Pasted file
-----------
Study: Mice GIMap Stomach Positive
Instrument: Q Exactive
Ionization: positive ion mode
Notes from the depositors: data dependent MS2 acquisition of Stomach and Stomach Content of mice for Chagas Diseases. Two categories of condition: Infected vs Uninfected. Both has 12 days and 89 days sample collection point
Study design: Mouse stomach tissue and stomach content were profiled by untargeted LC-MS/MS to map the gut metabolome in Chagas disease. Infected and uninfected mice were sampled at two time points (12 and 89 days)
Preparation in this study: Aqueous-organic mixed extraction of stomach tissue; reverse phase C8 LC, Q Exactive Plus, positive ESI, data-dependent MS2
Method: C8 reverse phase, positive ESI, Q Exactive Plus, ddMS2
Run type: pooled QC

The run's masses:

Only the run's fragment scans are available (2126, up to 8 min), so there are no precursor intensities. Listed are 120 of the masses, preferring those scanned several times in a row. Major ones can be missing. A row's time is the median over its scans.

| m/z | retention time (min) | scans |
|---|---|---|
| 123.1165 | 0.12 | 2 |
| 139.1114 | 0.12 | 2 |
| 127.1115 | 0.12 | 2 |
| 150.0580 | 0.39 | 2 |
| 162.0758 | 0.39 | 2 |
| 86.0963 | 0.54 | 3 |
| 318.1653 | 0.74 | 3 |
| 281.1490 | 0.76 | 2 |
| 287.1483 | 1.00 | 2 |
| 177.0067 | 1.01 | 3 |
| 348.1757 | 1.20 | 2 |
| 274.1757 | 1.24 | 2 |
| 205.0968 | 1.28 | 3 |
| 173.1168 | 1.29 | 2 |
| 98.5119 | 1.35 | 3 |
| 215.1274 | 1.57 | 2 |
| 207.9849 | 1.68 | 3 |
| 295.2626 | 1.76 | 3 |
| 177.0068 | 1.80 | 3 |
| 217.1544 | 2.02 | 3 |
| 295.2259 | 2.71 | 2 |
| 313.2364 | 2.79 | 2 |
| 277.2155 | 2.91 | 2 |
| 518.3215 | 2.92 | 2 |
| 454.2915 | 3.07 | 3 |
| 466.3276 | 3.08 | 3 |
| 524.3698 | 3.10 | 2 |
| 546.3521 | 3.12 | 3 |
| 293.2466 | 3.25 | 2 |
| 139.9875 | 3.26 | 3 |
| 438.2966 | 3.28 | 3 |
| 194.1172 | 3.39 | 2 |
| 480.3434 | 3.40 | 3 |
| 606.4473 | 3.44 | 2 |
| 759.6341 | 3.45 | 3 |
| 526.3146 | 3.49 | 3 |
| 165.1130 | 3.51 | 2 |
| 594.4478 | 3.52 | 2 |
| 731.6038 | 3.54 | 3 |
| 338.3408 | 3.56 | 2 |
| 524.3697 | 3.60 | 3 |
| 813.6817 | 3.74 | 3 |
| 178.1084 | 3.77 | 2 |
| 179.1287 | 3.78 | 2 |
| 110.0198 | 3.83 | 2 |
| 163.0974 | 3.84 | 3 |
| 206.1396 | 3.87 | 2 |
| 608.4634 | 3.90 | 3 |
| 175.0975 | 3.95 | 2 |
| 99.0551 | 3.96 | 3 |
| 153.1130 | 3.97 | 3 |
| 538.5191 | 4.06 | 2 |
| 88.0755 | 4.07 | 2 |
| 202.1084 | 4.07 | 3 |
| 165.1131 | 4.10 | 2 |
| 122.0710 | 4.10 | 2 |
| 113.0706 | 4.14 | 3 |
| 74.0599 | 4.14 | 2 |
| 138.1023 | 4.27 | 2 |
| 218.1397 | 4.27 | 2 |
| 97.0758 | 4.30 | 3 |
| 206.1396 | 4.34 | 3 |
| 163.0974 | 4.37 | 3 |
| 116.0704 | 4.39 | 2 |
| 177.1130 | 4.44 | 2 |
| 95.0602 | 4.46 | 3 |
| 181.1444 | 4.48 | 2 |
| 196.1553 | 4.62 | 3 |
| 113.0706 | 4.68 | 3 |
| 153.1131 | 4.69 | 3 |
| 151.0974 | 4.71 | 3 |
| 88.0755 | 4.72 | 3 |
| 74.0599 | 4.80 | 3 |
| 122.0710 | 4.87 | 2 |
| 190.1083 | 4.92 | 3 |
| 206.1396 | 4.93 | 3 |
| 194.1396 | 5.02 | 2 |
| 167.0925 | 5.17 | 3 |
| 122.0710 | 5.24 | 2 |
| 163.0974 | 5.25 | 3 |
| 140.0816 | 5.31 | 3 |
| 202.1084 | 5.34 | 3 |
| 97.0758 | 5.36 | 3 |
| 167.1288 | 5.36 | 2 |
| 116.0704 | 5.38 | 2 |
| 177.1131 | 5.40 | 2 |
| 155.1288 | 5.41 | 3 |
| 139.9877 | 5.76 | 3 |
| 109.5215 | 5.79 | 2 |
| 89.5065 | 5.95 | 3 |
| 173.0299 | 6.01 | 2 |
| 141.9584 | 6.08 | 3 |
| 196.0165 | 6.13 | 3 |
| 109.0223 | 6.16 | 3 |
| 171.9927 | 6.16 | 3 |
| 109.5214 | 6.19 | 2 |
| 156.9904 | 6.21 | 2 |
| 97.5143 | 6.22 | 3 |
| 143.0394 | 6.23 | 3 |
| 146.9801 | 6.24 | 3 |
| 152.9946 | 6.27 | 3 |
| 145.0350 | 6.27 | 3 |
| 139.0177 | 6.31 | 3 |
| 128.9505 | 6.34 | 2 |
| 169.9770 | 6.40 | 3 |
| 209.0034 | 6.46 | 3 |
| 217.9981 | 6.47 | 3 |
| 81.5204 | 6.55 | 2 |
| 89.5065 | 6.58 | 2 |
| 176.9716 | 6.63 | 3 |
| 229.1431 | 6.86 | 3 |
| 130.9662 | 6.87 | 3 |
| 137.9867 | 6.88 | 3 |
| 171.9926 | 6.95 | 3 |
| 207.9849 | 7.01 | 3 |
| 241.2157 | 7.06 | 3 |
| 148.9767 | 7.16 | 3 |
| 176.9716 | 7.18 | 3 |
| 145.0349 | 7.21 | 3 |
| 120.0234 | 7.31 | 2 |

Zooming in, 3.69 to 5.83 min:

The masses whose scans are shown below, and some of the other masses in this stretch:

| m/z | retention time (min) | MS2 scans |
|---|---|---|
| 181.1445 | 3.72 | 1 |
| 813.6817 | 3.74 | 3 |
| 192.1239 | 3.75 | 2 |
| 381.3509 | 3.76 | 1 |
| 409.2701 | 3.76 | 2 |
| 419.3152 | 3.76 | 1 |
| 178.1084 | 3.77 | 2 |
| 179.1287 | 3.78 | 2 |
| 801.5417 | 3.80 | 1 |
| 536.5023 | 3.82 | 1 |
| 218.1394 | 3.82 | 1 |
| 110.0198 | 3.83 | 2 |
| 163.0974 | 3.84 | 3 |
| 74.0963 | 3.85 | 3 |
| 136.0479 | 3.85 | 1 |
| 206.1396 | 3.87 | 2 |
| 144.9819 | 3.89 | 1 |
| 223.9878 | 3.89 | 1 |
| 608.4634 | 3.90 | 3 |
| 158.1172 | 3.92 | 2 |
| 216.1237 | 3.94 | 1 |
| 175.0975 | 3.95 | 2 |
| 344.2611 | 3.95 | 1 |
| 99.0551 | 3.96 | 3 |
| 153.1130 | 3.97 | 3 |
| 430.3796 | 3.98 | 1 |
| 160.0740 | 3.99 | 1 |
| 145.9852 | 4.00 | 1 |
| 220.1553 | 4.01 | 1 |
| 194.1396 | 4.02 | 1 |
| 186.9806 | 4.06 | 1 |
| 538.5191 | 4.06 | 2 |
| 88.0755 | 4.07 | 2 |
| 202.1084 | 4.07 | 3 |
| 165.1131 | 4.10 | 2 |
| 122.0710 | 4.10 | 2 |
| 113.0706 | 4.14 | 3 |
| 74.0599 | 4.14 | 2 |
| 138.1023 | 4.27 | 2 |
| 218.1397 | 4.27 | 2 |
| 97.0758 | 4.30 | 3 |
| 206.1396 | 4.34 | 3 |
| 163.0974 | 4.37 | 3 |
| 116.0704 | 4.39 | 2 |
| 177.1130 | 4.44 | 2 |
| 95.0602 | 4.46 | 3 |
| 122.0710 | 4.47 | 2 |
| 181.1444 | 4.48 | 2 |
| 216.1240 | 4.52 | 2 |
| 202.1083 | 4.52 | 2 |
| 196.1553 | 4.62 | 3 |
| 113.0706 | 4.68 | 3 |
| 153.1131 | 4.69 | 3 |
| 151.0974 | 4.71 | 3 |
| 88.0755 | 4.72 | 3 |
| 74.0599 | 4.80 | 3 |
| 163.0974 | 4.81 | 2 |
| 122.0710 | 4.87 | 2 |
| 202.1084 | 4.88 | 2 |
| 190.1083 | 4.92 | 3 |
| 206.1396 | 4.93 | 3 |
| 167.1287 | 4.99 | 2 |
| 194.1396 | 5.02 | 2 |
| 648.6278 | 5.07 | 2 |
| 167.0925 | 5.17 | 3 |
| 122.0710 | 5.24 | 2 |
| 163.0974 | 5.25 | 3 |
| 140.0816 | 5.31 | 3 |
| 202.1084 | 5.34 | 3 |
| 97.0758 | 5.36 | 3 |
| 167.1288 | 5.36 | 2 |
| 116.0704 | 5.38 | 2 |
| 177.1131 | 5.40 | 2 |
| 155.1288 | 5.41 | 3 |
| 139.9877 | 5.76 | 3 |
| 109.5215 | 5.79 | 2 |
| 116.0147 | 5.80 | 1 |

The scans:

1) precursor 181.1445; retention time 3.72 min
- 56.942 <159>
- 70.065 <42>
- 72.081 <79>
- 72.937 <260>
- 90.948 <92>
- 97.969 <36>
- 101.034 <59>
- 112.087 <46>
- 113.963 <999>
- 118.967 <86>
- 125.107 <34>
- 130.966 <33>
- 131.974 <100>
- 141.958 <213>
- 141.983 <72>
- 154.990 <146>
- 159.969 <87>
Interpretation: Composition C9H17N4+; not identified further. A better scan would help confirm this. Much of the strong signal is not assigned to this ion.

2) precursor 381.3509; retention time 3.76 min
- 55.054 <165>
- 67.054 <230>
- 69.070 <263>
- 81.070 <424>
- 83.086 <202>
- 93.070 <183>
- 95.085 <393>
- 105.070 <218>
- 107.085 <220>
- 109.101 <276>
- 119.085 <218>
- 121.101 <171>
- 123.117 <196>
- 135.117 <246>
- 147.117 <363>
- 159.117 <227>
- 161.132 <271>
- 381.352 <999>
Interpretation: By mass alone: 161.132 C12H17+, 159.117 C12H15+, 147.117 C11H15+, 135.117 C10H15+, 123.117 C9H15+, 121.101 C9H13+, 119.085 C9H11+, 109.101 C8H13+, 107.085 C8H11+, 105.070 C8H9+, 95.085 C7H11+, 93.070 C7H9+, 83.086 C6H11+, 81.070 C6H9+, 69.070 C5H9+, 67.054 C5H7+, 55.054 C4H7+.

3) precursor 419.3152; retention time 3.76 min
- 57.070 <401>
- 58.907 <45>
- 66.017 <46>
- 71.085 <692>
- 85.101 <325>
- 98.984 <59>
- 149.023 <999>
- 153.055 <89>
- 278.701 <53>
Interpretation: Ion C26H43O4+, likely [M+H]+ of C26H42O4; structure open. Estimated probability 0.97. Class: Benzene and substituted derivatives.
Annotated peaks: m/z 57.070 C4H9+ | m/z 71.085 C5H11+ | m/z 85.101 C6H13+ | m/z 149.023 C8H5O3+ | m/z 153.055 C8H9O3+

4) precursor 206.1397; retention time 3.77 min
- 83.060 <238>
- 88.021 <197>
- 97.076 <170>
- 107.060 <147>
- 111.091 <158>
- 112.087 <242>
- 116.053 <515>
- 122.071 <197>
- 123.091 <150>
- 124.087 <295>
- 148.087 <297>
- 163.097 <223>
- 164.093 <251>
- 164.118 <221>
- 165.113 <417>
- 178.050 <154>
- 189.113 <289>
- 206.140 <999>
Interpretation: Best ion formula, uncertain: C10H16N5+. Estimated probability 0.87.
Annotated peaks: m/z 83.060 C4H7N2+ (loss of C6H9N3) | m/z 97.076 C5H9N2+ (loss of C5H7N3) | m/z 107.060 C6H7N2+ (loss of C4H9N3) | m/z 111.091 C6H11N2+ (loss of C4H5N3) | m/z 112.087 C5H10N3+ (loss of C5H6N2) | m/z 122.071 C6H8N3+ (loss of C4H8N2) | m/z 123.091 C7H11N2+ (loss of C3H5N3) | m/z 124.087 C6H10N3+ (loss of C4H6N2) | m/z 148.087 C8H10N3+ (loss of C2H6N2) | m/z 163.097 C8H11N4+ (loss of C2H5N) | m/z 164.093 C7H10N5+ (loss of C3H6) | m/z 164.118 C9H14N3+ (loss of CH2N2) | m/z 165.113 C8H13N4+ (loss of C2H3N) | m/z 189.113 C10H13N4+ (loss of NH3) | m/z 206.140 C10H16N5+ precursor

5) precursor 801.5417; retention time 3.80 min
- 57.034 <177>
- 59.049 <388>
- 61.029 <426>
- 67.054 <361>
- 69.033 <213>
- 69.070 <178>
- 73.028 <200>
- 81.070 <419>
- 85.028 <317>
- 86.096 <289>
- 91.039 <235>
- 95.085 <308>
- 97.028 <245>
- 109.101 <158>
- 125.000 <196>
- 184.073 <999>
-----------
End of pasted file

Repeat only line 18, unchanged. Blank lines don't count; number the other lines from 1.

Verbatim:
| 86.0963 | 0.54 | 3 |